We observed a dose-dependent S/G2 arrest in progression of cell cycle after treatment with the PCT analogs. The cell cycle process and entry of cells into mitosis is controlled by Cdc2 kinase . The critical regulatory step in activating Cdc2 during progression into mitosis appears to be dephosphorylation of cdc2 at Thr-14 and Tyr-15 . Activation of Cdc2 via dephosphorylation by the protein phosphatase Cdc25C is a crucial step for cell cycle progression . We observed that TM-025 and TM-026 modestly induced phosphorylation of the Ser216 residue of Cdc25C, thereby rendering Cdc25C inactive . In congruence, an augmentation in the level of total and phospho-Cdc2 was observed, suggesting that Cdc2 signaling might be important to drive the cell cycle arrest. Other authors have obtained similar results previously by treating ovarian carcinoma (Ovcar-3) cells with resveratrol, which induces S-phase arrest via phosphorylation of Cdc2 . A number of other compounds, such as vanadate, certain retinoids and zidovudine, have been previously reported to cause similar S-phase arrest in a variety of cell types [70–73]. siRNA-mediated silencing of Cdc2 in TM-025 and TM-026-treated HNSCC cells did not abrogate the cell cycle arrest at S-phase. Interestingly, Cdc2 knock-down modestly reduces the accumulation of cells at the G2-phase at higher concentration of the analogs (data not shown). It has been previously shown that the G1/S-phase transition is controlled by two parallel pathways, one being Cdk2 and the other Cdc2. Therefore, inhibition of Cdk2 or Cdc2 alone results in little effect on S-phase but will sensitize the system for inhibition of the other kinase . The lack of any observable effects of Cdc2 silencing on S-phase cells might be due to the role of other regulatory proteins (e.g. p53), associated with the cycling of cells during the S-G2 transition, to mediate the effects of the PCT analogs (Fig 8).
The process of cell cycle is very tightly integrated and is a critical regulator of cell proliferation and growth and of cell division after DNA damage . There are several key cell cycle regulators that are crucial for proper functioning of the cell cycle, such as cyclins, CDKs  and CDK inhibitors (CDKI) [77,78]. Cdk2 and Cdk4, in complexes with cyclins A and E, respectively, control the S-phase of the cell cycle . Although their expressions were unaltered after drug treatment, expression of p21Cip1/WAF1, a crucial inhibitor of cell cycle progression and a downstream target of p53 , was induced after treatment with the PCT analogs. Similarly, expression of p27kip21, which has antagonistic effects on S/G2 cell cycle progression , was enhanced in the PCT analogs treated HNSCC cells. We also observed an increase in p19 expression after treatment with the PCT analogs. p19 overexpression has been reported to induce G1/S phase delay and apoptosis , which were not observed in the PCT treated cells, suggesting an indirect effect of the PCT analogs on p19 expression. The above results suggested that the S/G2 cell cycle arrest induced by the PCT analogs might be due to contribution of p53 mediated upregulation of p21Cip1/WAF1 and p27kip21 in those head and neck cancer cells. In the same line, we showed that PFT, a selective inhibitor of p53, reverses the cell cycle block induced by the PCT analogs and facilitates cell-cycle progression in a dose-dependent manner. Previous studies with PFT have established its role to protect different cells against-p53 dependent apoptosis induced by multitude of stimuli [83–87].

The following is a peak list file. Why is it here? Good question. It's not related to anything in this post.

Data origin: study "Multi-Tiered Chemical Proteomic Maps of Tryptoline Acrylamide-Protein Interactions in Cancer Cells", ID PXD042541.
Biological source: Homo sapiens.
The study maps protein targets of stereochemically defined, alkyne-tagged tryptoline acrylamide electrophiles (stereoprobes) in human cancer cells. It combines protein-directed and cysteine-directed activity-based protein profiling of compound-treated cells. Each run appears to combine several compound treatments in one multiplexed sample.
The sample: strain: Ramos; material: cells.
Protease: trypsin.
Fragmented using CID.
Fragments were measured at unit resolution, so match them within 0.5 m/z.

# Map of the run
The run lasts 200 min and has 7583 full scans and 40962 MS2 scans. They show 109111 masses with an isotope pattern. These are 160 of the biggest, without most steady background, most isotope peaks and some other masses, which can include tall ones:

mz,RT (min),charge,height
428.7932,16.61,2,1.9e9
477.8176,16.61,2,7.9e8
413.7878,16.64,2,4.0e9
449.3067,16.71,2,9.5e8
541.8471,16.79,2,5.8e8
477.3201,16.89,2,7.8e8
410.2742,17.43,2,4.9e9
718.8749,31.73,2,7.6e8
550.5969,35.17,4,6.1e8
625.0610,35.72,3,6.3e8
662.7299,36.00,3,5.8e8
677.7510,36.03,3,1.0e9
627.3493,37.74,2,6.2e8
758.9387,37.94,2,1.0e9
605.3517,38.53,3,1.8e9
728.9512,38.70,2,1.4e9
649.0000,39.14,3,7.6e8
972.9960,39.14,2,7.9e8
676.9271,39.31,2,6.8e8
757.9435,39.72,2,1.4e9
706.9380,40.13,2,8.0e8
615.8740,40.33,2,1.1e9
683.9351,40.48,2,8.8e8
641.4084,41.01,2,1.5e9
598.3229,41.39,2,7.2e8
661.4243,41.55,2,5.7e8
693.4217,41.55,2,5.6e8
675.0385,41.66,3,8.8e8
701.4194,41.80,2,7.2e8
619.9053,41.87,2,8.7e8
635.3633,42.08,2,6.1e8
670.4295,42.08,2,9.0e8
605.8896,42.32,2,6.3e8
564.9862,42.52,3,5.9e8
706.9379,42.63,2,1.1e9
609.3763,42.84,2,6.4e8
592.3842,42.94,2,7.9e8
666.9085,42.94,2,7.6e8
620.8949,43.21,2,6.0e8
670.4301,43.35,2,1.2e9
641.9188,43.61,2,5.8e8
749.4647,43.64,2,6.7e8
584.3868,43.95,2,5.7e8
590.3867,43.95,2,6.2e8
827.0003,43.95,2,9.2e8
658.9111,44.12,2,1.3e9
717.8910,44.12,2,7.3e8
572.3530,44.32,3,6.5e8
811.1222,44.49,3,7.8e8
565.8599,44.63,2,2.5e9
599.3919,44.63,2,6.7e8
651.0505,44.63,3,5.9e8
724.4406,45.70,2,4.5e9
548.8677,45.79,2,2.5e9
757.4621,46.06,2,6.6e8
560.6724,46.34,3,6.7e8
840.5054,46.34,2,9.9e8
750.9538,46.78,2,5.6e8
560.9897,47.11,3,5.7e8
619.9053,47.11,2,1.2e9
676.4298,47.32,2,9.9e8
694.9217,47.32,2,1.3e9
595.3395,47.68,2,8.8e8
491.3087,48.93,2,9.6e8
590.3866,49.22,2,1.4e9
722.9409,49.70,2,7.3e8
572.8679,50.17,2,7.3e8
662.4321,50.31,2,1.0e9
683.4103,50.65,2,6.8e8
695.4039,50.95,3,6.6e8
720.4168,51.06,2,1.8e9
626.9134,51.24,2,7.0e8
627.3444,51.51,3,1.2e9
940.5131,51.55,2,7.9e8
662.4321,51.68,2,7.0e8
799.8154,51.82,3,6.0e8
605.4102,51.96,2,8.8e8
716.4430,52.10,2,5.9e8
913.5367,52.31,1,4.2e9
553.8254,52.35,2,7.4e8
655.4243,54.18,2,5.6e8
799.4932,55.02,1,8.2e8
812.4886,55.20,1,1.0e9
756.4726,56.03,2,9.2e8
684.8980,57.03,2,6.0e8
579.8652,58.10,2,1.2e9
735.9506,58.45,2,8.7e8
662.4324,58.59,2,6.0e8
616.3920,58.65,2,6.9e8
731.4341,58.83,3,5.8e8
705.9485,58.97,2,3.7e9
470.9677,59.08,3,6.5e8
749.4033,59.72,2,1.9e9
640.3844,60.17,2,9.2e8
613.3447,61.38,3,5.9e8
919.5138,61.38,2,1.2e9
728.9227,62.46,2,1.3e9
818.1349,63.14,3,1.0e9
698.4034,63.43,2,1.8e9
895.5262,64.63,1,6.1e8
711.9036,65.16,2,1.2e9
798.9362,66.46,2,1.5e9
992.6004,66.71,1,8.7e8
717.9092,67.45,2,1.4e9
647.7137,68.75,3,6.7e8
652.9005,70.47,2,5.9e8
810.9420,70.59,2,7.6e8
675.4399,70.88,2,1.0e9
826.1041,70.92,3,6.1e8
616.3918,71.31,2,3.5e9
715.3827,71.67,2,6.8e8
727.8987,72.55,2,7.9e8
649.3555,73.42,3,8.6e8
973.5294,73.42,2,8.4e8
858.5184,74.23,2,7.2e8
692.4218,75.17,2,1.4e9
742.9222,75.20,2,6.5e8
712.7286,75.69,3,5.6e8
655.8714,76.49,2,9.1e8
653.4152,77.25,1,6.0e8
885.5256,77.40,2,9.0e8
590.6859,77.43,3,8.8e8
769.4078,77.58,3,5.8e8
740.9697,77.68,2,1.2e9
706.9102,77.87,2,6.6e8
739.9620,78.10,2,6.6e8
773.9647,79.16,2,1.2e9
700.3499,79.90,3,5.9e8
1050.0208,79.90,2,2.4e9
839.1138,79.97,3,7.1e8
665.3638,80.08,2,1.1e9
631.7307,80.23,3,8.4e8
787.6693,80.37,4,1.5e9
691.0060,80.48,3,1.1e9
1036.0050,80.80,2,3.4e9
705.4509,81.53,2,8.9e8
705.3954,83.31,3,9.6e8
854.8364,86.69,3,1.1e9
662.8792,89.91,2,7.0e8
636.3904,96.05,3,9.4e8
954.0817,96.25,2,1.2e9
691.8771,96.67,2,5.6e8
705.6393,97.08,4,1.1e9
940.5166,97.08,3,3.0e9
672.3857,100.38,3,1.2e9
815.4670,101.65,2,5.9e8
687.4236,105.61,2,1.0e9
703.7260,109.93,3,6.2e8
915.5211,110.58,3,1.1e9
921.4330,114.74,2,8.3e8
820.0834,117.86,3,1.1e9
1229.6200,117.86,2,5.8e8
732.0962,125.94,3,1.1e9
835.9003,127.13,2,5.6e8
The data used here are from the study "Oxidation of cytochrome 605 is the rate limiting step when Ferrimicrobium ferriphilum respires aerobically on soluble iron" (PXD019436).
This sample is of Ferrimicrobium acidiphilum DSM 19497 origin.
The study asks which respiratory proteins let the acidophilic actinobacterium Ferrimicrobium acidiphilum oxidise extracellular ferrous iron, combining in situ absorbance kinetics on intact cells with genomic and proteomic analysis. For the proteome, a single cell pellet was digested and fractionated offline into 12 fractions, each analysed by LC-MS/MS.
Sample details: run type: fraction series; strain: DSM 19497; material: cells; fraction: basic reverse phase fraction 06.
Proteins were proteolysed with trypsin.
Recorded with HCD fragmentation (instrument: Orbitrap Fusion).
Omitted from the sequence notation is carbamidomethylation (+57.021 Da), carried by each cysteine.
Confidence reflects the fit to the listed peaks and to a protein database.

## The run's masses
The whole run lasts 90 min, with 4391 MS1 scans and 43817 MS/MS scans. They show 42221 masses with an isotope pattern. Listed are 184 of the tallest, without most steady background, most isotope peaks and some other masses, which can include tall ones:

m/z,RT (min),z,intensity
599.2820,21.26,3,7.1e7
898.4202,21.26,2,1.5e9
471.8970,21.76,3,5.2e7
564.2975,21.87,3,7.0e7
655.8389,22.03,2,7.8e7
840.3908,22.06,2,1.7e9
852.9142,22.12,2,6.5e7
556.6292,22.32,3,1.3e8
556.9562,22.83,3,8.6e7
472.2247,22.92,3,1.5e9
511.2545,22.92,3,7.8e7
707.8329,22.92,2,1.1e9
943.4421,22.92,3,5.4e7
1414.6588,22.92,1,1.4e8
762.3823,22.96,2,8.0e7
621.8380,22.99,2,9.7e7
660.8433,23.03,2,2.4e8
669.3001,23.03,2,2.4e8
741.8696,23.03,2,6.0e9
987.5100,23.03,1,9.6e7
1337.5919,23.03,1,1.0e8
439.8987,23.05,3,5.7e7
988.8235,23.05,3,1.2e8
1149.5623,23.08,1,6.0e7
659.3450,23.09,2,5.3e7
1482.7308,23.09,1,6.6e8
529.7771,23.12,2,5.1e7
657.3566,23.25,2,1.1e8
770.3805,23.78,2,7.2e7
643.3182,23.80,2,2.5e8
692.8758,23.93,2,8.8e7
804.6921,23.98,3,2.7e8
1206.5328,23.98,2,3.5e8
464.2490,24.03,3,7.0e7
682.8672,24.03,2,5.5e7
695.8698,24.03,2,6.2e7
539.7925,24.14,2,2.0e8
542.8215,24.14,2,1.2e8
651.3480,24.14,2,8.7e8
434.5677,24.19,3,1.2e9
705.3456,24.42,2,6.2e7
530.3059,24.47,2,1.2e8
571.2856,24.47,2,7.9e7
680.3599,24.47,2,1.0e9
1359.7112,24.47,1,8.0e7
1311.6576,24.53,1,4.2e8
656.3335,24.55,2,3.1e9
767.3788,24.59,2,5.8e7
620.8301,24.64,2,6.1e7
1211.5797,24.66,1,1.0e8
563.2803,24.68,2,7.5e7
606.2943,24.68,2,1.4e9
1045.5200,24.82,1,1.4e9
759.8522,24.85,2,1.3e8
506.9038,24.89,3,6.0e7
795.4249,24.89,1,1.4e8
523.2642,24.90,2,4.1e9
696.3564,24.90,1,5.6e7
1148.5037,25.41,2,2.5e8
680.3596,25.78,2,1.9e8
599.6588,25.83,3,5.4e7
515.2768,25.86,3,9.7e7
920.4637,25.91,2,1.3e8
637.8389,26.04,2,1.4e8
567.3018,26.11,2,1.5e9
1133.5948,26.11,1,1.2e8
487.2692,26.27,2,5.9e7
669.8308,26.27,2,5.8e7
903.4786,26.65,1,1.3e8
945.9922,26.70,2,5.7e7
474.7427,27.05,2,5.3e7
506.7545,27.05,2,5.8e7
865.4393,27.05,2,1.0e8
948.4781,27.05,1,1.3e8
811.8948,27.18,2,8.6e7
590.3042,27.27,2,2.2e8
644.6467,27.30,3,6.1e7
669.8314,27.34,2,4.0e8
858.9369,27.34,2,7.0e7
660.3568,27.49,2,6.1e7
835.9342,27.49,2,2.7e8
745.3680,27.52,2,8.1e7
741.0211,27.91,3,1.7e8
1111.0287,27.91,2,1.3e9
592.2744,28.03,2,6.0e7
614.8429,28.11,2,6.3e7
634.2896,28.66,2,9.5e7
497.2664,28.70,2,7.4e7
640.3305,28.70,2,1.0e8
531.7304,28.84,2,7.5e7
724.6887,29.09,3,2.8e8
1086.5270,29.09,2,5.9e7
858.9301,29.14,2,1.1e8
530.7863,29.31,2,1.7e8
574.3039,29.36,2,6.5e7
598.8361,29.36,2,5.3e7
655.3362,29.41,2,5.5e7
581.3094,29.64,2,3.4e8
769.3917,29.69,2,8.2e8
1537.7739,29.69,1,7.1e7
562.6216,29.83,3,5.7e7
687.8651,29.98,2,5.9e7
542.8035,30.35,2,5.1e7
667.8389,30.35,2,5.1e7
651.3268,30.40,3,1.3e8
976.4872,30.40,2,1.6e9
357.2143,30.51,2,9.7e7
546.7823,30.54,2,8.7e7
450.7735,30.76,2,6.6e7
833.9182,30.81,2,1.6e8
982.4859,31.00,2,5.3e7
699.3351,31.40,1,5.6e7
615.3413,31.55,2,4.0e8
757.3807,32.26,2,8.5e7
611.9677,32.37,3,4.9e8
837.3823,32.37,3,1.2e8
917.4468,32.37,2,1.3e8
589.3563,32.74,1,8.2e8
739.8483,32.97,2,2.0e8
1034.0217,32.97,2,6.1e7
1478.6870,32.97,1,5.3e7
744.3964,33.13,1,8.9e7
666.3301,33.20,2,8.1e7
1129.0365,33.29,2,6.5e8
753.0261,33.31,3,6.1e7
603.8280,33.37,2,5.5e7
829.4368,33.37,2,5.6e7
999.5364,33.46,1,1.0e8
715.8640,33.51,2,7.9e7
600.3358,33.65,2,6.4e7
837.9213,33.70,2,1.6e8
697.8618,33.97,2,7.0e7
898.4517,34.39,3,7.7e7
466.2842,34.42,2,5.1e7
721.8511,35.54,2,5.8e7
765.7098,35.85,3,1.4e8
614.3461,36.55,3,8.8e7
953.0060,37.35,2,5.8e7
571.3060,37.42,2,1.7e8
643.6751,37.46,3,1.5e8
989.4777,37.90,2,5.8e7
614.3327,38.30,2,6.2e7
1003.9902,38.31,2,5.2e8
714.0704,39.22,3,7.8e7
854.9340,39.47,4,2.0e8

A recent study established that upregulation of p53 below its apoptotic threshold might drive the cells towards senescence . Interestingly, we observed senescence in HNSCC cells post treatment with the PCT analogs for 72 h. Growth arrest of senescent cells is putatively initiated with the activation of p53 , followed by a canonical upregulation of p21Cip1/WAF1 [53,88]. p27kip21 also reportedly plays a role in causing cellular senescence [56,57]. PCT analogs might have followed a similar mode of action to induce senescence of HNSCC cells. In our long-term treatment study with higher dose of the PCT-analogs, we observed dramatic changes in cell morphology, such as large flattened cells with increased granularity and multiple nuclei similar to what is seen during mitotic catastrophe, in TM-025 treated cells both in the long term treatment group and after drug withdrawal, but not in the TM-026 treated cells. Those cells were also SA-β-gal+. This suggests that those cells might have undergone mitotic catastrophe at least in TM-025 treated cells, prior to undergoing senescence similar to what was reported earlier for LD doxorubicin-treated cells .